On February 25, 2003, about 1616 eastern standard time, a Boeing 777-223, N790AN, operated by American Airlines Inc. (Flt AA1614), as a Title 14 CFR Part 121 scheduled domestic flight, encountered turbulence while on descent to Miami International Airport, Miami, Florida. Visual meteorological conditions prevailed. An instrument flight rules flight plan was filed. The airplane was not damaged. The two airline transport-rated pilots, six flight attendants, and 123 passengers reported no injuries. Two flight attendants reported serious injuries. The flight had departed from the Dallas-Fort Worth International Airport, Arlington, Texas en route to Miami, Florida, at 1356 eastern standard time.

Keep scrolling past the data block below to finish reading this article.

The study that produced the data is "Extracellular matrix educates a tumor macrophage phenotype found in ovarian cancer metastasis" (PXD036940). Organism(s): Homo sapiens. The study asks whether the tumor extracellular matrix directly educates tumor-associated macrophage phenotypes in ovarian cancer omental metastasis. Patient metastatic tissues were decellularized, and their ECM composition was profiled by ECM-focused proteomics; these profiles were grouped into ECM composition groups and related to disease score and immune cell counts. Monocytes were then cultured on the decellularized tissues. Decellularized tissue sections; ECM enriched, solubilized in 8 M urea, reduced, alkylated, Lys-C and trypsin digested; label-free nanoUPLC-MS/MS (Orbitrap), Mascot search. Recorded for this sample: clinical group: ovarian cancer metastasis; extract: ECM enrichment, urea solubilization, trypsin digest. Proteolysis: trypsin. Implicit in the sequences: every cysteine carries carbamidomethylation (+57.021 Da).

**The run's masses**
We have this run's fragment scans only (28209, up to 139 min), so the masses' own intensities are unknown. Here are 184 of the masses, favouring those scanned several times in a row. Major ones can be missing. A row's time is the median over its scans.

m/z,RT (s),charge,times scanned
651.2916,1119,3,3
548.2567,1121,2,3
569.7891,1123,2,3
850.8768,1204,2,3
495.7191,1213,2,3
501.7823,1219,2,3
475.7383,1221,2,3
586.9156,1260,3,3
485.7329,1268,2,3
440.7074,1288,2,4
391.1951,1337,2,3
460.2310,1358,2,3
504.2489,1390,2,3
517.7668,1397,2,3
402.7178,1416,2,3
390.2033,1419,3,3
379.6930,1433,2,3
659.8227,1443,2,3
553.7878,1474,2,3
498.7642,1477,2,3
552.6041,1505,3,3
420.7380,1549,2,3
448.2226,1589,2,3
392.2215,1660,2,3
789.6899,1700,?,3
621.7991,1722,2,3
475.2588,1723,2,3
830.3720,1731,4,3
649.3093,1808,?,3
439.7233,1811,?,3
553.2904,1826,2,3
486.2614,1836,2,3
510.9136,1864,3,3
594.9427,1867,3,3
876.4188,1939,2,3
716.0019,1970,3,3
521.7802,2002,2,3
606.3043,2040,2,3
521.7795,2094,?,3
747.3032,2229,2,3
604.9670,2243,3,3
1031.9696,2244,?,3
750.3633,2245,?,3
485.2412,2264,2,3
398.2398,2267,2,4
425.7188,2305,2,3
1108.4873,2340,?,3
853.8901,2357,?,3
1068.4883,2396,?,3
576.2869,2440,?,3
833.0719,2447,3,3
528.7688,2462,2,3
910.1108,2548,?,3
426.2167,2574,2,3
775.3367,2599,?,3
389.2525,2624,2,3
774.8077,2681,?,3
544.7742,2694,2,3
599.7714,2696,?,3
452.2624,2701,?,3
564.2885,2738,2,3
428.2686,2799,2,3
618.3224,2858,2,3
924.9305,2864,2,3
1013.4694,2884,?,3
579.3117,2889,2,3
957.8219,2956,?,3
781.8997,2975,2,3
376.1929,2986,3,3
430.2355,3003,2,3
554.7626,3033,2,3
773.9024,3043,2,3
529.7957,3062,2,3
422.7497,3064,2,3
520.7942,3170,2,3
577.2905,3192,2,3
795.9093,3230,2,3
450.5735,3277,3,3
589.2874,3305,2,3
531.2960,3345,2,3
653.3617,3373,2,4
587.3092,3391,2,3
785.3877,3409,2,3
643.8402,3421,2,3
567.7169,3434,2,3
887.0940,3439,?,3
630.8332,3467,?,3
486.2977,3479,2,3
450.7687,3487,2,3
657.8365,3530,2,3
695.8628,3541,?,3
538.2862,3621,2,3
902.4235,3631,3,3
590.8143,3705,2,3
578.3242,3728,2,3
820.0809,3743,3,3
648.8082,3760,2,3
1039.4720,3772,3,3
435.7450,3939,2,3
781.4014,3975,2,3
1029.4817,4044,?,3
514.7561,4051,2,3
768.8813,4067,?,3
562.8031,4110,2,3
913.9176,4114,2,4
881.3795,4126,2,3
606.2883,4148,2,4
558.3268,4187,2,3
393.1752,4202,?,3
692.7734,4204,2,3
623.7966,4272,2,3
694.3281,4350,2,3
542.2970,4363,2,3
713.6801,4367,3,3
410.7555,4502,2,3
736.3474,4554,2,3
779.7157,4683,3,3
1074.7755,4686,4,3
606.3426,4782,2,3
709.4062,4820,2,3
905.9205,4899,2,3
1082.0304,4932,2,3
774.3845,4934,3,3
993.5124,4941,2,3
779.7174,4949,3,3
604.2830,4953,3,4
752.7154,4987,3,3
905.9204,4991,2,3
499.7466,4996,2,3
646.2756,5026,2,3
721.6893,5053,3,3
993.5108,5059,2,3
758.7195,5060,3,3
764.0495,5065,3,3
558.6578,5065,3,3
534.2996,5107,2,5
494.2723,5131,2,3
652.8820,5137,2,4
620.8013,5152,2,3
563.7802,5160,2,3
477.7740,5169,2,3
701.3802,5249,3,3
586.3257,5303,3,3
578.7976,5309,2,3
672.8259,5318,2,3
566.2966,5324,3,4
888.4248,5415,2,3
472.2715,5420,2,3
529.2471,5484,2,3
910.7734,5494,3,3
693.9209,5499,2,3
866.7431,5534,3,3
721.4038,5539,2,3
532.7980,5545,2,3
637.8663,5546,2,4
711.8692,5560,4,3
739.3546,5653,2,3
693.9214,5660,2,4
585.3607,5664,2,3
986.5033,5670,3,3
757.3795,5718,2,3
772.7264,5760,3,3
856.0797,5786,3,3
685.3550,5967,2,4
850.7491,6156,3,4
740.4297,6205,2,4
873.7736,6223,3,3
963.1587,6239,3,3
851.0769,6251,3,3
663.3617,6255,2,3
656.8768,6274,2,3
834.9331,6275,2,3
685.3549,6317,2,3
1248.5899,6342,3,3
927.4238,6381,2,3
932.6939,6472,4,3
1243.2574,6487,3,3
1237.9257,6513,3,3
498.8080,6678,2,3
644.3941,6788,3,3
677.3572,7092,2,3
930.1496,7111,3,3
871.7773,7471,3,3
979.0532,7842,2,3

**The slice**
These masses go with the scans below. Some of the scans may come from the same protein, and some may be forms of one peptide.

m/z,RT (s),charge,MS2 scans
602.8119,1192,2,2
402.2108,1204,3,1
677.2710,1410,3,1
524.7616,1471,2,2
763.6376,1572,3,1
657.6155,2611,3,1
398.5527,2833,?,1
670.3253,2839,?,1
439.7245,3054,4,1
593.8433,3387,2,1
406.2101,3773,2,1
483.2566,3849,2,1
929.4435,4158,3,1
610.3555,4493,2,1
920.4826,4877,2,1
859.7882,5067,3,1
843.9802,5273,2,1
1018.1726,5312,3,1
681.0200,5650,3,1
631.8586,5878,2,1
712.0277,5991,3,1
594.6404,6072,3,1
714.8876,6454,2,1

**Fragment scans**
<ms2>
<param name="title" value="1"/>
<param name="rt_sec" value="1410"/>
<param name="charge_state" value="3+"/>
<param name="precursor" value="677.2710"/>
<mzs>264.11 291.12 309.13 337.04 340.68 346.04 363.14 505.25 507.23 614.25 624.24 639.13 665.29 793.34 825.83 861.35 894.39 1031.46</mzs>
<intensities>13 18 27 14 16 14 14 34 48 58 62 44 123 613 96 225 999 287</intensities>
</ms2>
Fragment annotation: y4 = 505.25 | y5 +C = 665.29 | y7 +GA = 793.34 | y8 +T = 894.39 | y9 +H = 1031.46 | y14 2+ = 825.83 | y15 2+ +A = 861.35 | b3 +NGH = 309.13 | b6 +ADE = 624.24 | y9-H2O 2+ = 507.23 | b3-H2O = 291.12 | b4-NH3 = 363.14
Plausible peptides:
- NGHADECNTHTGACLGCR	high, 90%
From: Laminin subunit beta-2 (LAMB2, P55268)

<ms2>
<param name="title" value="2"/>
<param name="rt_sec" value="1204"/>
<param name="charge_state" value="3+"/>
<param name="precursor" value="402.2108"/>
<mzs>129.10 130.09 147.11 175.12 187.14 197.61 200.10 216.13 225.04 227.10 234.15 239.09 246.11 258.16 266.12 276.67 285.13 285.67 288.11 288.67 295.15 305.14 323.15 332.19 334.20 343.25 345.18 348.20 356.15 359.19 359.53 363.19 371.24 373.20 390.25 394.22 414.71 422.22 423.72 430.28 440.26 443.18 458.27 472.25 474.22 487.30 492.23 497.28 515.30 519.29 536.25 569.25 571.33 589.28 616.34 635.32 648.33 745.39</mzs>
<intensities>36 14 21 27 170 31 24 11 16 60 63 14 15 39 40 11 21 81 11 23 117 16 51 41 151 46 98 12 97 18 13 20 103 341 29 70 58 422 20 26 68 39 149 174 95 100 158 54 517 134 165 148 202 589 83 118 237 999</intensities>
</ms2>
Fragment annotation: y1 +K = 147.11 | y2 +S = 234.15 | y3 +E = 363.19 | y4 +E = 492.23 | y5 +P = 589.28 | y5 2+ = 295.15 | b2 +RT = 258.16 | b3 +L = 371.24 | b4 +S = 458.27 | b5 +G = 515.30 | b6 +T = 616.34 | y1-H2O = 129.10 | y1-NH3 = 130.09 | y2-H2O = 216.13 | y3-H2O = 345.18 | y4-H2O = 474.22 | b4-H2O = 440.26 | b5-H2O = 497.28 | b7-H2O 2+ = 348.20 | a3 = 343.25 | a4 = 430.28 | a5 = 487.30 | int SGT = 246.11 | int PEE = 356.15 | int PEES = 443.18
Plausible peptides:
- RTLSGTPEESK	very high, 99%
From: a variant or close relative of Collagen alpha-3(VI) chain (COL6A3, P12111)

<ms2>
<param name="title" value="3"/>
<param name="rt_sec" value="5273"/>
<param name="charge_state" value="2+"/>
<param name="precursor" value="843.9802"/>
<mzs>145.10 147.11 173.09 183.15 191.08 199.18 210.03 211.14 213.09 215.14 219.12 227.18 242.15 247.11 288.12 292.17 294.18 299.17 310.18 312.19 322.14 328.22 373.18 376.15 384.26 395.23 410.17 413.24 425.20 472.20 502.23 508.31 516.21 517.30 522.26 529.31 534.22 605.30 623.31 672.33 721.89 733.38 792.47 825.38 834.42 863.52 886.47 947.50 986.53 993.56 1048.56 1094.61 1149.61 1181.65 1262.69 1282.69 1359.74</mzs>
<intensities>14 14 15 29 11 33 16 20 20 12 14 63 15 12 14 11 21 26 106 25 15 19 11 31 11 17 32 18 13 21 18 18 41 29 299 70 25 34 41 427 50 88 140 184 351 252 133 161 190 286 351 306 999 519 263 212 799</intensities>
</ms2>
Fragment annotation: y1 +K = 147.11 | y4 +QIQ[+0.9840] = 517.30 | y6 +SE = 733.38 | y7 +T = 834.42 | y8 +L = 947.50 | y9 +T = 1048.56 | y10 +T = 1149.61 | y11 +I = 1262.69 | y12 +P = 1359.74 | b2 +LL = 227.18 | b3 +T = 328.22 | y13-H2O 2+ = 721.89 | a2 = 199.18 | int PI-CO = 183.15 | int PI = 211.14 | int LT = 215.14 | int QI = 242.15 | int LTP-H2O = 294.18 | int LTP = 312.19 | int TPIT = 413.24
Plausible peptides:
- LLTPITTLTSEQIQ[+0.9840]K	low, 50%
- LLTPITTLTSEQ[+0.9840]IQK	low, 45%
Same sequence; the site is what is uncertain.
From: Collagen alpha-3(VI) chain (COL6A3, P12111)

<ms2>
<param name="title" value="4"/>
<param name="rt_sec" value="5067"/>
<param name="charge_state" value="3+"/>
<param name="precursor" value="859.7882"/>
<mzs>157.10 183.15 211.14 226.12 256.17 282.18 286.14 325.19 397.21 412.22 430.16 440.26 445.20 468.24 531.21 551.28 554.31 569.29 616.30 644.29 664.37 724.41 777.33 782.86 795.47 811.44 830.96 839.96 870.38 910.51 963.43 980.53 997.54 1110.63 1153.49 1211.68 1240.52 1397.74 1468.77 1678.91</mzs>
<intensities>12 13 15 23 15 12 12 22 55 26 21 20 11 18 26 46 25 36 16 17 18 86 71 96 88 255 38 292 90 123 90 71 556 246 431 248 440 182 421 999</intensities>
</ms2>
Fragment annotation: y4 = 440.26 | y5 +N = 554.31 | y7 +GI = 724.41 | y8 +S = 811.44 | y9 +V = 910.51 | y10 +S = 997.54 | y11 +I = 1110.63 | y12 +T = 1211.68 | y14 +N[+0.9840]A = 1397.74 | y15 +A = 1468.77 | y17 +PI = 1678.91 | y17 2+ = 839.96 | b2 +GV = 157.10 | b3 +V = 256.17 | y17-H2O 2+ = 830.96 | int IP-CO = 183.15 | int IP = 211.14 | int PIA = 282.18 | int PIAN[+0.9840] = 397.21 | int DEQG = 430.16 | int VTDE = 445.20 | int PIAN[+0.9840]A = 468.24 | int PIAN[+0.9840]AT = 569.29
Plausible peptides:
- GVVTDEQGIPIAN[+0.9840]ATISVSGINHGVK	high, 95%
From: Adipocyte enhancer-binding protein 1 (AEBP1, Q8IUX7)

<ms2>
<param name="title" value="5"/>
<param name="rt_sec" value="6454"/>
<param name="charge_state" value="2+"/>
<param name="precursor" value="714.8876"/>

According to the captain, while descending into Miami, they began deviating well south of a few small cumulous developments. The first officer was flying the airplane at the time of the event. They had begun reducing speed to turbulence penetration prior to encountering a few pockets of light chop at about FL240. The captain gave a public address system announcement to the flight attendants and passengers leaving FL180, asking that the cabin be prepared for landing early, due to possible chop during our approach. Air Traffic Control was advised of the speed reductions, and subsequently caused traffic behind them to also have to slow. As they approached the tops of a very thin cloud layer at about 11,000 feet, descending to 10,000 feet, at a speed of about 260 knots, they encountered a very brief pocket of moderate chop. Several minutes after the event, the number one flight attendant, advised the captain that two of the flight attendants in the aft part of the airplane had been injured during the turbulence event. She requested that medical assistance meet the airplane.